The Age of the Carpenter
Fred Dibnah looks at how carpenters have used their talents to transform buildings such as Stokesey Castle, Little Moreton Hall and Harvington Hall.
In his mission to uncover the craft and engineering skills that helped to build Britain, Fred looks to the Middle Ages and the transformation of an Englishman's castle into his home.
Carpenters were the great engineers of this time, and Fred visits Stokesey Castle, the oldest moated and fortified house in England, to scale the walls and examine the technique of 'jettying' - making the bedroom a bit bigger. Fred also discovers how massive arched timber roofs were constructed.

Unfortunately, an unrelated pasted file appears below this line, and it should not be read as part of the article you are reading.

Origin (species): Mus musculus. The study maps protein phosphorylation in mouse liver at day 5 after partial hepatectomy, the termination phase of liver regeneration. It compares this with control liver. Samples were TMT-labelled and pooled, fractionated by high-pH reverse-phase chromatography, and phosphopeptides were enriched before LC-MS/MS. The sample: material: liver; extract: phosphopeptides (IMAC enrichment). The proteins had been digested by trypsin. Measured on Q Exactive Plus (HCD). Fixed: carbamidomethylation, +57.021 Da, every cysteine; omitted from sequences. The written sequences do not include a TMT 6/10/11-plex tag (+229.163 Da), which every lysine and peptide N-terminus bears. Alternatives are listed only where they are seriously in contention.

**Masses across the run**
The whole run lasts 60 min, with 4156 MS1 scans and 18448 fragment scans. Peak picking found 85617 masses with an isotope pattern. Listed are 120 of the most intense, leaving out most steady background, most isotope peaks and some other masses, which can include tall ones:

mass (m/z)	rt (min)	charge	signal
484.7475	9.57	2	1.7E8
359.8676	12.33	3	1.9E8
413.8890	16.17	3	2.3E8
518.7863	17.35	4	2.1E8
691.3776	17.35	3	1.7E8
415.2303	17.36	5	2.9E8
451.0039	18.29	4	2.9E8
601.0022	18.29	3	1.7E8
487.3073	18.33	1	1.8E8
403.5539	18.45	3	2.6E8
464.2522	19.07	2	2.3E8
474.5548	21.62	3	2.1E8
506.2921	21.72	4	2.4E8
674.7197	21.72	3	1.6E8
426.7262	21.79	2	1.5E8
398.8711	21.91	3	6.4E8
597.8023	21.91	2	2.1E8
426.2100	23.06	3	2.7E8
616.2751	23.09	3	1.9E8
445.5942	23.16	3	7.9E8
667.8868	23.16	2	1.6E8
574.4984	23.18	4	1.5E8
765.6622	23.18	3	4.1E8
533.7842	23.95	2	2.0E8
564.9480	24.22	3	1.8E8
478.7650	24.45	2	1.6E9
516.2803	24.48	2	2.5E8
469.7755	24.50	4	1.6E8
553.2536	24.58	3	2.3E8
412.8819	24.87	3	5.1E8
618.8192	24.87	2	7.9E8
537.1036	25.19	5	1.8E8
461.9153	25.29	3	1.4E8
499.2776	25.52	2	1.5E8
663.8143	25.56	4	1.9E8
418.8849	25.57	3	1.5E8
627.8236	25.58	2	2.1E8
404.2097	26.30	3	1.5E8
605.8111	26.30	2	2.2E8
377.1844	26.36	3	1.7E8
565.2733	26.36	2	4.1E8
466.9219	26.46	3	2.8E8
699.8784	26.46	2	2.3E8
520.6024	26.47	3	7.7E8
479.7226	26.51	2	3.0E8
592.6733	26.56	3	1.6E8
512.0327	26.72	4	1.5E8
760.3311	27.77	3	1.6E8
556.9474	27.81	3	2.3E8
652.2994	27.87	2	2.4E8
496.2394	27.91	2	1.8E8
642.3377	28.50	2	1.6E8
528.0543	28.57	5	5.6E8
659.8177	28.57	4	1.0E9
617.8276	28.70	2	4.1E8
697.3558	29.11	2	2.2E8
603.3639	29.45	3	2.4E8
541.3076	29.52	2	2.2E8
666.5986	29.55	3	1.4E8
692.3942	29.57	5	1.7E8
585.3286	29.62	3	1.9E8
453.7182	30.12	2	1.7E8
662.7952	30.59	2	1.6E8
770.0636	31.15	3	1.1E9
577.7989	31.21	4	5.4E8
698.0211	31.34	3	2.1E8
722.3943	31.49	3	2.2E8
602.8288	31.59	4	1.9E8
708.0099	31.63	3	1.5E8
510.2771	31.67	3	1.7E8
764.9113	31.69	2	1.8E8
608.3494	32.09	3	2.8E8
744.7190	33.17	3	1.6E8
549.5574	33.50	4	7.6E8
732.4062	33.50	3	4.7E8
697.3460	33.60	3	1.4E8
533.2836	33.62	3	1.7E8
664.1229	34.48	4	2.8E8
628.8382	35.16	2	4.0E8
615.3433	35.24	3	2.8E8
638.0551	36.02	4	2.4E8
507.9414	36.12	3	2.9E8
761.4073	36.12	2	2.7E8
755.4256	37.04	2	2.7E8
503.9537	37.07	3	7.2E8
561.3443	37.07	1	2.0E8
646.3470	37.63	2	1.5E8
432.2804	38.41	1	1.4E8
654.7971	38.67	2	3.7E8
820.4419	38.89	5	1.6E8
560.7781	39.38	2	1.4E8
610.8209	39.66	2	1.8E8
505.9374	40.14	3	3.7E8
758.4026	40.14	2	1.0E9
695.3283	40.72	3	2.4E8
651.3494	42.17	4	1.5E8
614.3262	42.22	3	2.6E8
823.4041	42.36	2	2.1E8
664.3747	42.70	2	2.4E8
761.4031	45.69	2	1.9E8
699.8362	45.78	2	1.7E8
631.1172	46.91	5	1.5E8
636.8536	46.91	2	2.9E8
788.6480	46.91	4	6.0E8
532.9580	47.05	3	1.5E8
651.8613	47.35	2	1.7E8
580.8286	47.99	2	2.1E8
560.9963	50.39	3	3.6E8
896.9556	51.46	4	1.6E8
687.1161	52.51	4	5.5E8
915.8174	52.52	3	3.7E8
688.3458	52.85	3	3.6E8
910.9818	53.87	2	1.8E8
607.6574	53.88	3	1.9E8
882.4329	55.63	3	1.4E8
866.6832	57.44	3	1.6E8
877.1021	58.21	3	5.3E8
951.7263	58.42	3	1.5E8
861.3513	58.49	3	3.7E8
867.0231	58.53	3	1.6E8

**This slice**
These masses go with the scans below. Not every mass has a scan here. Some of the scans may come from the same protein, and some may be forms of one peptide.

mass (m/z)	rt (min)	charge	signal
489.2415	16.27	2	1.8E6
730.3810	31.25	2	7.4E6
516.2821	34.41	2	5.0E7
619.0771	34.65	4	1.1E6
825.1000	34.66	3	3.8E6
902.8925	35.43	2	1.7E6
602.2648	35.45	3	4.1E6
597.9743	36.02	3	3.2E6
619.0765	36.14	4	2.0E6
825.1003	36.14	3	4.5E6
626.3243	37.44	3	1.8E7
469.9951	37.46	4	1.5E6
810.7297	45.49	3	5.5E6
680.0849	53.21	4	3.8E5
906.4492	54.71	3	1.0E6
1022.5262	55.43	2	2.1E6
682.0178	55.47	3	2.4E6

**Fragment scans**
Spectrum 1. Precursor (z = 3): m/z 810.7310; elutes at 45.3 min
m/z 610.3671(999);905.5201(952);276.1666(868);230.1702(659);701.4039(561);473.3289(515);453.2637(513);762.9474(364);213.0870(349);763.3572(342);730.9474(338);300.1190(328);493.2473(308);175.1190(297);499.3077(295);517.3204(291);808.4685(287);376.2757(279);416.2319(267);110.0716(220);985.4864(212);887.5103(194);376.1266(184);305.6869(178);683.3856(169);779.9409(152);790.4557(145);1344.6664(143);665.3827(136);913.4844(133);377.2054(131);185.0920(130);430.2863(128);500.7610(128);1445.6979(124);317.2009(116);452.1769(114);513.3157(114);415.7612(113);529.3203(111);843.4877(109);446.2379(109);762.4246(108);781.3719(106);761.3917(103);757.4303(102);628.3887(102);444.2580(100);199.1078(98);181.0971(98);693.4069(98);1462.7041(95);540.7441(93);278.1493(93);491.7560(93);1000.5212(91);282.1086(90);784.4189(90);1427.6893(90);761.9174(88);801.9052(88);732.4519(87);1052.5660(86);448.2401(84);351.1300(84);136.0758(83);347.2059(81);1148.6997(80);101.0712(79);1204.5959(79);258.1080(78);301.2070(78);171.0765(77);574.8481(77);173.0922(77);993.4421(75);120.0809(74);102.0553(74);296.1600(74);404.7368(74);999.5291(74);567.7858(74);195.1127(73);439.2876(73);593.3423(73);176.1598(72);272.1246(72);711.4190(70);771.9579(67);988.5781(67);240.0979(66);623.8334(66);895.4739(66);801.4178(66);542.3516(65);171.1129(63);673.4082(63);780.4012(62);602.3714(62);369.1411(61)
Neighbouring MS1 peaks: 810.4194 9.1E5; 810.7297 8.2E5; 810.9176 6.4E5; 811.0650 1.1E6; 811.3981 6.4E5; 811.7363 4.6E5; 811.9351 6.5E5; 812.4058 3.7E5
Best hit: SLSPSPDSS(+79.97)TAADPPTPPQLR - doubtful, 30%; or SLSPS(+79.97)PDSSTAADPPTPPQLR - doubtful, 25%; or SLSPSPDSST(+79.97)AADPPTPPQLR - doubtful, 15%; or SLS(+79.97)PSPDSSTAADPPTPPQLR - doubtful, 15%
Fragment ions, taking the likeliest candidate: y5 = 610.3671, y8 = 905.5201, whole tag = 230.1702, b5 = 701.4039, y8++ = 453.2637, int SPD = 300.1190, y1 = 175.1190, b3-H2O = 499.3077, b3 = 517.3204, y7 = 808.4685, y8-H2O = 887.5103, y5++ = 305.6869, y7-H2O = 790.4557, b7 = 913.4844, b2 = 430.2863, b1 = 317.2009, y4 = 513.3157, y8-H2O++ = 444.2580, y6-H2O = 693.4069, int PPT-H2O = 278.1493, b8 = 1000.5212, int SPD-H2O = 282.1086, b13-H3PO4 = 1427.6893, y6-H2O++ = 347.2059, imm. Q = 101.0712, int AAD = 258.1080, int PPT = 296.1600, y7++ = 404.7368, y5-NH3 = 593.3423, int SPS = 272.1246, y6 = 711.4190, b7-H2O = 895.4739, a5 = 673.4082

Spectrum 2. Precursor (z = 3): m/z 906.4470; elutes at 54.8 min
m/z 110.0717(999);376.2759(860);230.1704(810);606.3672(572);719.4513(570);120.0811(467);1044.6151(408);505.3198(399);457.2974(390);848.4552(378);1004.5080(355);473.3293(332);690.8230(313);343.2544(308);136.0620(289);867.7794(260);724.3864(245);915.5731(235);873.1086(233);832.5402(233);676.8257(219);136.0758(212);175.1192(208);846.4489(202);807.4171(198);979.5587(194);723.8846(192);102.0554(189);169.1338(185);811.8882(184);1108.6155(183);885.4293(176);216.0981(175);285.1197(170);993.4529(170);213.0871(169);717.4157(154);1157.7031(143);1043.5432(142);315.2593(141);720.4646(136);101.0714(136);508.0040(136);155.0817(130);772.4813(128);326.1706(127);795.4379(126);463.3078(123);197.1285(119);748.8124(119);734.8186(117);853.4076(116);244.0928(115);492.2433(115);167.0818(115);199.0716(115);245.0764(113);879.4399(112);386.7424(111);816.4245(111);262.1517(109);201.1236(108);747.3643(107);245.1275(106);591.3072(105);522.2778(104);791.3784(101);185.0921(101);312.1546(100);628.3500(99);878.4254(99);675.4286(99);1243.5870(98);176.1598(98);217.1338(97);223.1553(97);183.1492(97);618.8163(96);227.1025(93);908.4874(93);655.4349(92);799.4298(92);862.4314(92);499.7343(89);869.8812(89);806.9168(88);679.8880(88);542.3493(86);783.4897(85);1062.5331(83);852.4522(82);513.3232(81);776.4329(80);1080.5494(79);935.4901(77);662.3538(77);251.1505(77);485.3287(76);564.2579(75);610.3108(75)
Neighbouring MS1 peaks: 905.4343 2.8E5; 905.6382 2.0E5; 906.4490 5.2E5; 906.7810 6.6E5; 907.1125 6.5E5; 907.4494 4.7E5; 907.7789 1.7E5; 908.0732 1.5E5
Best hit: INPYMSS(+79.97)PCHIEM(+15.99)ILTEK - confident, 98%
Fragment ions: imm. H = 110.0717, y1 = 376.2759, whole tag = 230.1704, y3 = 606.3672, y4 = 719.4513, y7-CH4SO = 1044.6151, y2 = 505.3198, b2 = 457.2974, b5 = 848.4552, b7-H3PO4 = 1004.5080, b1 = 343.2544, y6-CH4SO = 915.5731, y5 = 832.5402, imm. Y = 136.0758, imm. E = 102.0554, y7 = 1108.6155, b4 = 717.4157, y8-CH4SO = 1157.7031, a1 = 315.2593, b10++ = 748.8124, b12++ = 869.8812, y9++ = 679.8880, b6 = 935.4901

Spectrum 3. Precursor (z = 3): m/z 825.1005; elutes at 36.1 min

At Little Moreton Hall in Cheshire, Fred explores one of the finest examples of timber-framed architecture in England and demonstrates how carpenters of the 15th and 16th century actually constructed these chocolate-box buildings. Fred's journey ends at Harvington Hall near Kidderminster, home to some of finest priest holes in the country, devised by master carpenter Nicholas Owen during the reign of Elizabeth I.